Cool discovery lifts global warming outlook: researcher
Ottawa (AFP) Sept 19, 2008
Ice unearthed in Canada that stayed frozen for 700,000 years, even in warmer times, should allay fears of melting permafrost venting its vast carbon stores to hasten global warming, a study said Friday.
Permafrost, or subsoil that remains frozen year-round, underlies a quarter of the land in the Northern Hemisphere and is estimated to hold twice as much carbon as is in the atmosphere.
When it melts, some experts fear it will quicken the pace of global warming significantly.
But the discovery of a cone-shaped wedge of subterranean ice near Dawson City, Yukon, that did not melt during balmier times shows that permafrost is more "stubborn" than first believed, researcher Duane Froese of the University of Alberta's earth and atmospheric science department told AFP.
And so, current climate models that predict "extensive and severe degradation of permafrost in response to global warming, with a potential for release of large volumes of stored carbon" should be revised, the study says.
In theory, the permafrost in the interior of Yukon and Alaska, along with this wedge of ice exposed by Klondike gold mining, should have melted during more temperate periods, Froese explained.
Some 120,000 years ago, for example, the Earth is believed to have been a few degrees warmer than now, he said.
The fact that the wedge did not melt indicates "some inherent properties of permafrost" are keeping it cool, and so climate models that predict significant melting of permafrost in the coming decades are wrong, he said.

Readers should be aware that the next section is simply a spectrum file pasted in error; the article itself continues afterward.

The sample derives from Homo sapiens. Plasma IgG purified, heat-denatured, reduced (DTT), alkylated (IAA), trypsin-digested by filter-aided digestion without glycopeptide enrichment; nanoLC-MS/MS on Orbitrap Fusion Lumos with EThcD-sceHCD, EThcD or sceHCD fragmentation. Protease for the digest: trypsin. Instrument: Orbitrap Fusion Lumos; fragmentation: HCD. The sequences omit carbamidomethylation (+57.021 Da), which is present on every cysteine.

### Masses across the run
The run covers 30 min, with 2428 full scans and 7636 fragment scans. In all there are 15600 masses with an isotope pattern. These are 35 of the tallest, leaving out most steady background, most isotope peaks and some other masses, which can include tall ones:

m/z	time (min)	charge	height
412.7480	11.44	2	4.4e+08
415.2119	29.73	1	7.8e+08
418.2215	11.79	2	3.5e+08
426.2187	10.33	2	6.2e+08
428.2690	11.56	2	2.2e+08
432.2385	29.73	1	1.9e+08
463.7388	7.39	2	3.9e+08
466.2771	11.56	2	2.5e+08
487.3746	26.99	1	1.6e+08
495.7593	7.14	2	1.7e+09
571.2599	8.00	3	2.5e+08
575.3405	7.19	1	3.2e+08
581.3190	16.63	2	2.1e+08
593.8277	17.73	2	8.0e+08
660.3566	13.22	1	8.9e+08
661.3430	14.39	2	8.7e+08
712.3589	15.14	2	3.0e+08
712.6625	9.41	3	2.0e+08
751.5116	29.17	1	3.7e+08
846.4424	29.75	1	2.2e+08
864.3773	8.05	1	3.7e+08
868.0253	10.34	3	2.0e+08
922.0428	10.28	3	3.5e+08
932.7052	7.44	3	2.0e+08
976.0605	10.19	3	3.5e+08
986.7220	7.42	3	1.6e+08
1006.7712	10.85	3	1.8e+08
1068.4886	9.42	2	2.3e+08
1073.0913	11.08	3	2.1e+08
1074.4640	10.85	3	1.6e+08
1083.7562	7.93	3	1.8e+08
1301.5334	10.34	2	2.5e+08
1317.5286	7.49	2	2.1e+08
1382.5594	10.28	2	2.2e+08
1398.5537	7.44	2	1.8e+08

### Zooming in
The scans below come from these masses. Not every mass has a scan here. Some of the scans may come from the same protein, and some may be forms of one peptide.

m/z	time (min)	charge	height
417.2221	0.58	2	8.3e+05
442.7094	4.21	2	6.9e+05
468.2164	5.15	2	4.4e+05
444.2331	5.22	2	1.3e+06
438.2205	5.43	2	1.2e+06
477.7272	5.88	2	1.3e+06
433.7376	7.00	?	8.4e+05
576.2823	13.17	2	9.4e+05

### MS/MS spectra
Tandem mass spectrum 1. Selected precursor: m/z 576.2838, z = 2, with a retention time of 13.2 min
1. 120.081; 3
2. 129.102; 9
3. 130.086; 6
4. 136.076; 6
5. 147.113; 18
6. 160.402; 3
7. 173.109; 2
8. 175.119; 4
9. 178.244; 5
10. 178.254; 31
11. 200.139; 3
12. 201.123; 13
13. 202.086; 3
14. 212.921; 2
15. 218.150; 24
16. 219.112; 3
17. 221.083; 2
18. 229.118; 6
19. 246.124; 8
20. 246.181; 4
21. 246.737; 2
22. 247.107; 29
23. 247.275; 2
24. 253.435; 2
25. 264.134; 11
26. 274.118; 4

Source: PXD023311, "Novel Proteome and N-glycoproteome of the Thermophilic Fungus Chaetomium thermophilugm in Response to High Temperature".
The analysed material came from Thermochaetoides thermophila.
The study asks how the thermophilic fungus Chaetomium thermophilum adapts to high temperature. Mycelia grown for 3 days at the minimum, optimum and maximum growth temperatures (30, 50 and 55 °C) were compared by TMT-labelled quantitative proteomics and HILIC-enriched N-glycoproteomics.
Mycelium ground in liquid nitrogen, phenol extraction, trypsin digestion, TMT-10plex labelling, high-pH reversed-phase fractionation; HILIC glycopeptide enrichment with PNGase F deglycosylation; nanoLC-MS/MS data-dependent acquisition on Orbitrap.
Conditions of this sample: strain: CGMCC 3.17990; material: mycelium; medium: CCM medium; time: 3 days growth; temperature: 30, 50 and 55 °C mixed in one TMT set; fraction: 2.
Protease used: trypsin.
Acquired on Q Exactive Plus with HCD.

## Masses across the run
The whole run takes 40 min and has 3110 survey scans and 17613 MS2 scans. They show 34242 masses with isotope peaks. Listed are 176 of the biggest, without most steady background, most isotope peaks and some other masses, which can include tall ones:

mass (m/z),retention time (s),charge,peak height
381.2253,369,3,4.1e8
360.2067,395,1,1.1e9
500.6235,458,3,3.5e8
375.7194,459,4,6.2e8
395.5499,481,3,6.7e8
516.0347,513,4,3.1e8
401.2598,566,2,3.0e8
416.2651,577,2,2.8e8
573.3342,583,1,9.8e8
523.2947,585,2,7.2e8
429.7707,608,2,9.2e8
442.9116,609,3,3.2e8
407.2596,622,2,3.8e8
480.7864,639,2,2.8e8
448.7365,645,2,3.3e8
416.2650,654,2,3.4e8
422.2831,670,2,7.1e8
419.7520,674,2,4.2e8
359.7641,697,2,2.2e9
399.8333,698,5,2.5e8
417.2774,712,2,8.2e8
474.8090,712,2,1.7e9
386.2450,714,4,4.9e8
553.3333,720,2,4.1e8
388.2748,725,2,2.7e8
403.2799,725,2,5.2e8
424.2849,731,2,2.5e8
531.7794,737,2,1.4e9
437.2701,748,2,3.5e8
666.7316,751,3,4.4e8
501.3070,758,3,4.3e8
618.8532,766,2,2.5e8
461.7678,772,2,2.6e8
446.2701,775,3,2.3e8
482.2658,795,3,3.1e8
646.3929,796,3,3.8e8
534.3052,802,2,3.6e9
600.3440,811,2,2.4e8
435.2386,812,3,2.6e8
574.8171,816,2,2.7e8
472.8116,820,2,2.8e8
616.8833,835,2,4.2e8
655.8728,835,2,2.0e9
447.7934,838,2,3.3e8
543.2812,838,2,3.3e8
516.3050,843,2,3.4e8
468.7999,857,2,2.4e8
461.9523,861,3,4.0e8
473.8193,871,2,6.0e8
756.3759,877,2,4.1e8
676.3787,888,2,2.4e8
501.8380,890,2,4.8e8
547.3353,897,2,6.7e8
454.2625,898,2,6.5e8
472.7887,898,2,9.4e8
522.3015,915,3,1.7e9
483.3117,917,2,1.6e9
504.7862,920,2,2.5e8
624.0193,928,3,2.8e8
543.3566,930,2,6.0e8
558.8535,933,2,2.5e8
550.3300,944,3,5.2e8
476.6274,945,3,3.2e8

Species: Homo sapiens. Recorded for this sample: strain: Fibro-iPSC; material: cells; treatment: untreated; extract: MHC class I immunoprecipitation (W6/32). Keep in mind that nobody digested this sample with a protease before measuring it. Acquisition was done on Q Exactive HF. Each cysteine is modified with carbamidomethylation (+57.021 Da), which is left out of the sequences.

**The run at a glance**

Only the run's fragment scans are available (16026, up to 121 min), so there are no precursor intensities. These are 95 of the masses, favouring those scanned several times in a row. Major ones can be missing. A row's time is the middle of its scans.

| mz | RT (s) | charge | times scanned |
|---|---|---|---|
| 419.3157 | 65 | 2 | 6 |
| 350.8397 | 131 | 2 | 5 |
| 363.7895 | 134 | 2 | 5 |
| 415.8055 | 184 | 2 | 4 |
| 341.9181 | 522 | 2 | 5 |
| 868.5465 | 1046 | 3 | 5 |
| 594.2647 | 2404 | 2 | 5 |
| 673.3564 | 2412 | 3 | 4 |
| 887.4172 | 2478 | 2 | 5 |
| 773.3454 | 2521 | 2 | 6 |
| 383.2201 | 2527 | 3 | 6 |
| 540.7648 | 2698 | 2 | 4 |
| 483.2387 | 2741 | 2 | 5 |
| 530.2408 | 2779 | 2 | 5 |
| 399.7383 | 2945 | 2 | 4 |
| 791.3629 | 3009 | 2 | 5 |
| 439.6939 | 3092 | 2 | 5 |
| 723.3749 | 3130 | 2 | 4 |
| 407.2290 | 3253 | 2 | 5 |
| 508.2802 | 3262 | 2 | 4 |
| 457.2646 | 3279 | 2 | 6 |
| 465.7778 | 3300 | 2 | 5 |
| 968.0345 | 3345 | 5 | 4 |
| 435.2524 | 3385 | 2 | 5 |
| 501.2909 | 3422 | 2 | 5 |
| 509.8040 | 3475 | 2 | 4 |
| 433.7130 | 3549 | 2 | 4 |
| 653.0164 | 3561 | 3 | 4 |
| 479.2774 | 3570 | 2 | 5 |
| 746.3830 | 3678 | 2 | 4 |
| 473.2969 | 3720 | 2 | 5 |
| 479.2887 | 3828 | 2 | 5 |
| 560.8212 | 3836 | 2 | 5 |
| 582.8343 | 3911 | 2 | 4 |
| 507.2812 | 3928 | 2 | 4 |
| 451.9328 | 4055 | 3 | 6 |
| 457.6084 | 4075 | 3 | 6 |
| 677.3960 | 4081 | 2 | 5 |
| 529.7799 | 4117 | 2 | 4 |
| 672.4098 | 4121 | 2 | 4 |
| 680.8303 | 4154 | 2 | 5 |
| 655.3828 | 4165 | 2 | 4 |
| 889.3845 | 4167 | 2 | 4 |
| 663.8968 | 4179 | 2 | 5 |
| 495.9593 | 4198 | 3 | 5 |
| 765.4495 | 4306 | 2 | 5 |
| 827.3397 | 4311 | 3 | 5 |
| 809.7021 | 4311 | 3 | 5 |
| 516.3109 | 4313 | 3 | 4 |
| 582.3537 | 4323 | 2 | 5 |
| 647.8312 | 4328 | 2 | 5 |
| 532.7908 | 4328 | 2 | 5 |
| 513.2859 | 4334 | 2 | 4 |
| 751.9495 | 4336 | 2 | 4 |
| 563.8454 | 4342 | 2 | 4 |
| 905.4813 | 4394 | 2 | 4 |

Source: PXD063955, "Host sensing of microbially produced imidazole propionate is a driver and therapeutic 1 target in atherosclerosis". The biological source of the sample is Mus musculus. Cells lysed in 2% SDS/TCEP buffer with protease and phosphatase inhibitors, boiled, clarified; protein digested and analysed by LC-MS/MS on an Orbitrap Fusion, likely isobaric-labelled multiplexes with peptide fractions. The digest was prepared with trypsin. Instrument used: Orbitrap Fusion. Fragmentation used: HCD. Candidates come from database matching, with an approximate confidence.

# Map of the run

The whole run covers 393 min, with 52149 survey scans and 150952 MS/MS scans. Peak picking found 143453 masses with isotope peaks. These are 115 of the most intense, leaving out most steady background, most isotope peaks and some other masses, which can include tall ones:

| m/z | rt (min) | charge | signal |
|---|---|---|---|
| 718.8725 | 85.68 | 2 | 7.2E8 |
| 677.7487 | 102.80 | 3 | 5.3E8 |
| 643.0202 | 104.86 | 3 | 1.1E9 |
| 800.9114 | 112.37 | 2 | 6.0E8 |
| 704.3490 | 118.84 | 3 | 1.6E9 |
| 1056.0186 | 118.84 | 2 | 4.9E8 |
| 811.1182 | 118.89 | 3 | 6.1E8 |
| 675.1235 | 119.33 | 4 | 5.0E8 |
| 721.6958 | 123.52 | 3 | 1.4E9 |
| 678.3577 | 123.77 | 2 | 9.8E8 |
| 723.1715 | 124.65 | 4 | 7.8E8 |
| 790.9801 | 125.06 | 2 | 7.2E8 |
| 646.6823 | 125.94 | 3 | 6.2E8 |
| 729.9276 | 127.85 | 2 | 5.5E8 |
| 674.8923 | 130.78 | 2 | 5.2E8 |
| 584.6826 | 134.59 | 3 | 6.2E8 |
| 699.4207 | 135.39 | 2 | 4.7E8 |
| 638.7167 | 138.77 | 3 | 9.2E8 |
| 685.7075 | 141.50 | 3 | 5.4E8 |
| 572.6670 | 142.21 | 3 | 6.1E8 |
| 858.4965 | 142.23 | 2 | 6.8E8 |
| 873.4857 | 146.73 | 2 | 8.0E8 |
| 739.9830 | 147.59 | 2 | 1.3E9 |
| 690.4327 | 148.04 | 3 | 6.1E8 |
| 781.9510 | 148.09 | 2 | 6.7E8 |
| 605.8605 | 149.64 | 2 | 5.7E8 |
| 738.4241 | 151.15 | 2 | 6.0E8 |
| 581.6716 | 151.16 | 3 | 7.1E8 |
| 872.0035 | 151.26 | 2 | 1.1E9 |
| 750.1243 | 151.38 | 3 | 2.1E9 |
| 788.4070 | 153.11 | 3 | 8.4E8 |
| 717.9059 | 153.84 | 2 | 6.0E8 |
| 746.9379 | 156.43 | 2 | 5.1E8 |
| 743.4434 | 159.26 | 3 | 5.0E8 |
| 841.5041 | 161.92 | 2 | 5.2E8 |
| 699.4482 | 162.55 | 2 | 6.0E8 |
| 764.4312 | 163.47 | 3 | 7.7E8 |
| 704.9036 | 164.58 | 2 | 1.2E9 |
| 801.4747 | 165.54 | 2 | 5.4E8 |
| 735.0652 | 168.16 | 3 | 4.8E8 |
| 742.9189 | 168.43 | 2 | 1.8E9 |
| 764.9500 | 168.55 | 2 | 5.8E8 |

The findings also suggest that global warming will occur at a much slower pace than predicted, Froese said.
"We don't have to be as worried," he told AFP. "Permafrost seems to be very resilient."
"Relative to other parts of our cryosphere or frozen parts of the Earth, like sea ice that is responding so quickly (to warming) or glacier ice which is responding quickly as well, deep permafrost is remaining cool."
Froese surmised that the layer of soil atop the permafrost acts as insulation from the warming atmosphere.
Environmental groups immediately lambasted Froese's conclusions, saying all evidence so far points to a melting permafrost, causing sinkholes to open up, and homes and forests to tilt.
In an interview with AFP, Froese qualified his findings.
He pointed out that his study dealt with the "deep" or continuous layer of permafrost that can be up to 1,000 meters (3,280 feet) deep at spots and contains more carbon that the thin top layer that has mostly concerned others.
"This does not tell us that we don't need to worry about shallow permafrost which also contains tremendous stores of carbon," he said.
His ice chunk, determined to be the oldest in North America, was first discovered seven years ago, but was not dated until more recently based on a layer of volcanic ash later found on top of it.
The study appeared in Friday's issue of the journal Science.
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Climate Science News - Modeling, Mitigation Adaptation
Sydney (AFP) Sept 19, 2008
Australia will launch a multi-million dollar international carbon capture and storage institute to fight global warming, Prime Minister Kevin Rudd announced Friday.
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